One size fits all? Maybe when it comes to some of their products, but not when it comes to hazard assessments at Wal-Mart distribution centers, according to a new ruling.
The Occupational Safety and Health Review Commission (OSHRC) has ruled that Wal-Mart failed to comply with an OSHA regulation requiring a personal protective equipment (PPE) hazard assessment at its New Braunfels, TX, distribution center.
Wal-Mart argued an assessment it conducted at its Searcy, AR, distribution center was applicable to the Texas location because the centers were the same.
OSHA had issued four PPE citations to the retail giant. An OSHRC administrative law judge upheld two of the four violations, including the lack of a PPE hazard assessment. The judge also let the $1,700 fine stand.
Wal-Mart appealed to the whole commission which recently entered its decision.
The company claimed the assessment at its Arkansas location served as a “global” assessment for each of Wal-Mart’s distribution centers nationwide, including the one in Texas.
The OSHRC noted that, while there are no specific directions in the OSHA regulation about the method companies have to use to perform the PPE hazard assessment, there is language that indicates the assessment must take into account the conditions at each worksite:
- “hazard assessment … produces the information needed to select the appropriate PPE for the hazards present or likely to be present at particular workplaces”
- “the agency has determined that employers can adequately verify compliance of the final rule through a written certification which identifies the workplace evaluated.“
Wal-Mart argued that OSHA failed to make its case in this regard. The company’s Safety Director established that the “design and operations” of the two distribution centers are similar. The Safety Director also said their functions were identical.
However, the Safety Director also admitted he hadn’t been to the Texas center before the OSHA inspection. He hadn’t determined from personal evaluation that the conditions at the two centers were the same.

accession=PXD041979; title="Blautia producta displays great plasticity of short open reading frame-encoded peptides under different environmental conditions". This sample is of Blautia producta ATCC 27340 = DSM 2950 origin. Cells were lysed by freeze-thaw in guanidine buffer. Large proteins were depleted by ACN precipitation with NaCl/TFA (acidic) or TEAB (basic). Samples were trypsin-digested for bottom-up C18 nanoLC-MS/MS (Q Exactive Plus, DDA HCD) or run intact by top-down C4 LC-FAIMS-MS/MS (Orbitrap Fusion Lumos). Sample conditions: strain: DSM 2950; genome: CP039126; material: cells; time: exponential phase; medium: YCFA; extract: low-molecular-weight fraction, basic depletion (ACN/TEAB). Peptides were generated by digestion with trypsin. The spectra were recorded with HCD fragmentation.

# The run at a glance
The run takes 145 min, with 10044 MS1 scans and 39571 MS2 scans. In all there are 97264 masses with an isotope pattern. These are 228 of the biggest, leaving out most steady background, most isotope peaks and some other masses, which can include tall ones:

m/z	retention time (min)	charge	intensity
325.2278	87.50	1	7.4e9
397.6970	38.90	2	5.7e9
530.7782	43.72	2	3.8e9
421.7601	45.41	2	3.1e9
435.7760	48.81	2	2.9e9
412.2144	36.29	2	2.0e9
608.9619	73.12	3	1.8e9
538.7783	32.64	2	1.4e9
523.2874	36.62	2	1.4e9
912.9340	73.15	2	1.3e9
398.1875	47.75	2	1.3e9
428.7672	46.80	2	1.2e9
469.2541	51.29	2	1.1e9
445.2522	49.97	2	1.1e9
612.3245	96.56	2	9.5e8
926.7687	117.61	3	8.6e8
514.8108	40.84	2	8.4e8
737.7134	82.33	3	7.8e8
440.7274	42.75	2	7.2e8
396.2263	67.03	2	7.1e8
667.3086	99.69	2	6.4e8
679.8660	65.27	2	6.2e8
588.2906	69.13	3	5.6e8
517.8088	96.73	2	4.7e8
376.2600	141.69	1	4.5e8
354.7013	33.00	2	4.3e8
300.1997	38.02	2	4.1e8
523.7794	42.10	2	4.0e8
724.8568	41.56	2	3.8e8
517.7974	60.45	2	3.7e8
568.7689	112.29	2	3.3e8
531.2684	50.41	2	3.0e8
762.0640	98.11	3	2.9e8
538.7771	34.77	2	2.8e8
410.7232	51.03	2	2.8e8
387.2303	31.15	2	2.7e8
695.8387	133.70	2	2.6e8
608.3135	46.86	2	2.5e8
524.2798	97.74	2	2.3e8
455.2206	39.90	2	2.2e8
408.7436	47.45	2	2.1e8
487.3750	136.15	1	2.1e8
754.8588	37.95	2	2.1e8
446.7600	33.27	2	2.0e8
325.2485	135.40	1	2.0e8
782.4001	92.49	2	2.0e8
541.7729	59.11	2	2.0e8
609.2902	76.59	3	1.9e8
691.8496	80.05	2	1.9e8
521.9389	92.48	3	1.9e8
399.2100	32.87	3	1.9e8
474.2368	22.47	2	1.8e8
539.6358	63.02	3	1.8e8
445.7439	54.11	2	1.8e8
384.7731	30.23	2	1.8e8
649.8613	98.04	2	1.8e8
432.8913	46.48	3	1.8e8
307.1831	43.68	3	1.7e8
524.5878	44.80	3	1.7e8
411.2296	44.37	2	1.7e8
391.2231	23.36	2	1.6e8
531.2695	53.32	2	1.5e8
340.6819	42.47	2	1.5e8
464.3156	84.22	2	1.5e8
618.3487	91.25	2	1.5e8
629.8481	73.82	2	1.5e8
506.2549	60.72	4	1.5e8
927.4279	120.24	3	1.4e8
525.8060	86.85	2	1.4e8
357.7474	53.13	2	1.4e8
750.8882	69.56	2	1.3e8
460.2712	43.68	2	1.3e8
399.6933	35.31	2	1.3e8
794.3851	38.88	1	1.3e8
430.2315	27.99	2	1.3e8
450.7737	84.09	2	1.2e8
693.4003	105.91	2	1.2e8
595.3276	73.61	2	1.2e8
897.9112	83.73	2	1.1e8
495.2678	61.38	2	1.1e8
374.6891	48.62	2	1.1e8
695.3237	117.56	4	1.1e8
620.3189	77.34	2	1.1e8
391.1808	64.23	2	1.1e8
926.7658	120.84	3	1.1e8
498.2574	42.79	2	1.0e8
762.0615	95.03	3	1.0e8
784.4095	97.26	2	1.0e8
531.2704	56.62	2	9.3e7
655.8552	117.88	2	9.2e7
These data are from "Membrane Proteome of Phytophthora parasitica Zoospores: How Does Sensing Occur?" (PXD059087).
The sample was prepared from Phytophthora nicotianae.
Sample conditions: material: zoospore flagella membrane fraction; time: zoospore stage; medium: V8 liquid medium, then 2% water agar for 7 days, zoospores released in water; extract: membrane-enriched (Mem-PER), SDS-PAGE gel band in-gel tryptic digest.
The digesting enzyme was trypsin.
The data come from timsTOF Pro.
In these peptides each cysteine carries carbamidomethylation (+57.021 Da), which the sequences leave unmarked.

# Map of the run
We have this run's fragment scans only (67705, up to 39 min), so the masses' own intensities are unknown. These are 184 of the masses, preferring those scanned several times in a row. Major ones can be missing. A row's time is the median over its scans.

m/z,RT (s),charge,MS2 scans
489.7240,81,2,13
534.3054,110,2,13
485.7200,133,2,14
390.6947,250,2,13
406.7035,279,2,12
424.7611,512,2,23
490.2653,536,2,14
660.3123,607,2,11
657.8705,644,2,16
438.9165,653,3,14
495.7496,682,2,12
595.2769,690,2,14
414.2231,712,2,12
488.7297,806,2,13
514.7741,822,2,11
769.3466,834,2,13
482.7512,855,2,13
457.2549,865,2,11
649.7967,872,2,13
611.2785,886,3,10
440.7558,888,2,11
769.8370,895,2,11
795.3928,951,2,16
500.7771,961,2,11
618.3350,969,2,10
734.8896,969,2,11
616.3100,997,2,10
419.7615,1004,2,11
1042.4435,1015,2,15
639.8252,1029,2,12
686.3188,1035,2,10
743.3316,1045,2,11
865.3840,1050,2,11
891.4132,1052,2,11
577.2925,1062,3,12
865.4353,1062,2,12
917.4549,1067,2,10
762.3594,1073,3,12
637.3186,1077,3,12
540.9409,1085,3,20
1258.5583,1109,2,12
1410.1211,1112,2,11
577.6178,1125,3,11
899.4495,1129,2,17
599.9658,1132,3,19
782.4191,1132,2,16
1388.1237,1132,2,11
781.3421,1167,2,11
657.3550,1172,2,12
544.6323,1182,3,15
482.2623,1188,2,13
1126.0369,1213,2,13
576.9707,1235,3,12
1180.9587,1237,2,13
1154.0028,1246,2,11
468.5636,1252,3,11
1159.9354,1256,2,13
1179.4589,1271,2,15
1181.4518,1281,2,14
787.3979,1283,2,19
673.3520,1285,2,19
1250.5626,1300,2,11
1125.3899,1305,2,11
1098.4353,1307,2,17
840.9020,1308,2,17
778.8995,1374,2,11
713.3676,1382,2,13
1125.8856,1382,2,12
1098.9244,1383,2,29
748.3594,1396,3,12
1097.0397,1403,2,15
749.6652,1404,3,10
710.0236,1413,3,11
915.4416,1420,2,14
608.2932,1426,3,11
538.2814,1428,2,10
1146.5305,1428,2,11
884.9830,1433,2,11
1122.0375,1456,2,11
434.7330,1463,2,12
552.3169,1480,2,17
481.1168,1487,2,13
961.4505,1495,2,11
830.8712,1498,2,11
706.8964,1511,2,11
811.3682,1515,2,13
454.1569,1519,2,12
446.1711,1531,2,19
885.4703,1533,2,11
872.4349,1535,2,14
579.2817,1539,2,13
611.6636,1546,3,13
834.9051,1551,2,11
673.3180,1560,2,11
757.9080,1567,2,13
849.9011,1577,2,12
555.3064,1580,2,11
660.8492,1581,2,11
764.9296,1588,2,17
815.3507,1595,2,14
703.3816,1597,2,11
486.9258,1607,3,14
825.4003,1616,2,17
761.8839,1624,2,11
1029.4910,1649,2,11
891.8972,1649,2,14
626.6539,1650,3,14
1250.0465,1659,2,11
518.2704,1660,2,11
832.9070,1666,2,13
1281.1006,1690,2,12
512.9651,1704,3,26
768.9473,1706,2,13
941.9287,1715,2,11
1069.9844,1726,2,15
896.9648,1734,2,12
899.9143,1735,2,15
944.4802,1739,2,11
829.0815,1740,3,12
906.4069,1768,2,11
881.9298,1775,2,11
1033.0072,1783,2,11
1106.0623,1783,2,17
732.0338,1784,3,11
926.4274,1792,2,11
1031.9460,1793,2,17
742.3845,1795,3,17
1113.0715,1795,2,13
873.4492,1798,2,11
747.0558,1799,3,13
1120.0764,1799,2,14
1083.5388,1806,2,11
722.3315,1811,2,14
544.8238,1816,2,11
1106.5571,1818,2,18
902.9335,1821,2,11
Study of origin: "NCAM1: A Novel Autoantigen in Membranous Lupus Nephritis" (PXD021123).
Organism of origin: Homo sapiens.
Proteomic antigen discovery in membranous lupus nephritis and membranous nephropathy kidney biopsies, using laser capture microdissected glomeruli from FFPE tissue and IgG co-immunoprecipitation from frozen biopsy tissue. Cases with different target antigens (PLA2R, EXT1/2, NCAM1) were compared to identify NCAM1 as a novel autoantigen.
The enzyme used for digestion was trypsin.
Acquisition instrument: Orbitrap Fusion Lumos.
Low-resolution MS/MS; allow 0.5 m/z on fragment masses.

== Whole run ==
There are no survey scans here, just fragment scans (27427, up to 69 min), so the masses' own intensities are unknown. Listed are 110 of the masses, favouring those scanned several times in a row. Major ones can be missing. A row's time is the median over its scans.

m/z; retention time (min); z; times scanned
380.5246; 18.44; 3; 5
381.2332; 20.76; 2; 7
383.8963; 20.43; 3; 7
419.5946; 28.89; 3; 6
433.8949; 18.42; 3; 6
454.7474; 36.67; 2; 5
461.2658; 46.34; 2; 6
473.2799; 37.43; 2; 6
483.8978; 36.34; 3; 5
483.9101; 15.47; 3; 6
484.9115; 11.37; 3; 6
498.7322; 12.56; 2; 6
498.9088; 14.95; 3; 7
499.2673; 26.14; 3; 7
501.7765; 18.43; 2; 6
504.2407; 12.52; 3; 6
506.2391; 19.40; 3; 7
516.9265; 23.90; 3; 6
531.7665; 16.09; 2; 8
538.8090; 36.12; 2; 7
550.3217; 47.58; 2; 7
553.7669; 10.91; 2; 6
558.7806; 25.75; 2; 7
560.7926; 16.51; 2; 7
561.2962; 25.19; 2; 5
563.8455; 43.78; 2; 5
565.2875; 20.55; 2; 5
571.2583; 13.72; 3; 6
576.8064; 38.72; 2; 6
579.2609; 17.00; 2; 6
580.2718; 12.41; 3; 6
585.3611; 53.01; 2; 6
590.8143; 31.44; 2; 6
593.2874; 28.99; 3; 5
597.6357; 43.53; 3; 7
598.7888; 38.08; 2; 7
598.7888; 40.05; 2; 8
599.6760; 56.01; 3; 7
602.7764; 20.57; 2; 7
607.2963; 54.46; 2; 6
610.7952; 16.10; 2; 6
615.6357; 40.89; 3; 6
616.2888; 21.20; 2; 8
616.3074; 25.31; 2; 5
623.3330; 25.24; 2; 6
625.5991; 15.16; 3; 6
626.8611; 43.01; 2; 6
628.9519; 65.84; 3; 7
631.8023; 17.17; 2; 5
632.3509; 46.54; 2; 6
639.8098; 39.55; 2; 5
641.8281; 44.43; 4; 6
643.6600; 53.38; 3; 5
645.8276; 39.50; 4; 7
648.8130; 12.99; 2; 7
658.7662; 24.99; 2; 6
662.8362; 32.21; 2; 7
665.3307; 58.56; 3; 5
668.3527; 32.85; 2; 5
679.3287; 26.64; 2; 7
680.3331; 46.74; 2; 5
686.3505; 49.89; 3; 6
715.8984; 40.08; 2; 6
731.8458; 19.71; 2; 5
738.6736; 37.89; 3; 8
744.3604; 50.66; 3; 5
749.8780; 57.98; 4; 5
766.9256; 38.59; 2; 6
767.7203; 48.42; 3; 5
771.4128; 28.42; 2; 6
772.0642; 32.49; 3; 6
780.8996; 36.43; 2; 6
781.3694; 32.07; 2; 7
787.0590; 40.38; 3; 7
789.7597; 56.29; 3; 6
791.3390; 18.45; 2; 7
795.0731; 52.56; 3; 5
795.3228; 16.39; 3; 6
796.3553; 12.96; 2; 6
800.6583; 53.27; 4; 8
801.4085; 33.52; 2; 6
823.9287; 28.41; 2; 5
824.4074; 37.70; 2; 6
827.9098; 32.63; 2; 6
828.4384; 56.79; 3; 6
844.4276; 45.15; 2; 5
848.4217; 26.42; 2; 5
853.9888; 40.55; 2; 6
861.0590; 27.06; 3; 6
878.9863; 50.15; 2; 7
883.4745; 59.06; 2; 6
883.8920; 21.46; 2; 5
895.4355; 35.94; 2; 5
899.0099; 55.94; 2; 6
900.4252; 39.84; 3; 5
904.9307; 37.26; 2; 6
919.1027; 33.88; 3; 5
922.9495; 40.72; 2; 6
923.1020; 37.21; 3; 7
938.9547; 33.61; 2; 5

Wal-Mart also argued that the Searcy Center assessment was on the company’s intranet which was accessible to all of its distribution centers.
But the OSHRC said that didn’t mean the New Braunfels management had verified that conditions there matched the ones at Searcy.
The commission concluded that Wal-Mart hadn’t conducted a hazard assessment of the New Braunfels distribution center. That violation stood, but the OSHRC did throw out another PPE violation. However, the citation amount ($1,700) stayed the same.
One OSHRC member did write a dissent, saying the majority opinion unfairly extended the PPE hazard assessment requirement for companies.
Wal-Mart could now appeal this decision to a federal court.
The retail giant isn’t shy about contesting OSHA violations, no matter how small the fine is. For years, Wal-Mart challenged an OSHA General Duty Clause violation in connection with the trampling death of an employee at a Long Island, NY, store on the day after Thanksgiving. That case gained national attention, and there was speculation earlier this year that Wal-Mart finally decided to drop the case due mostly to negative publicity.
If that is the case, Wal-Mart just might take this sub-$2,000 case to a federal court because the general media have given little or no coverage to it. Money apparently isn’t an object. Wal-Mart spent large amounts of money on the trampling case before dropping it.
What do you think about OSHRC’s decision in this case? Could Wal-Mart have made its argument stronger through some simple actions such as documenting the similarities between the two distribution centers? Let us know in the comments.
(Secretary of Labor v. Wal-Mart Distribution Center, OSHRC No. 08-1292, 4/27/15)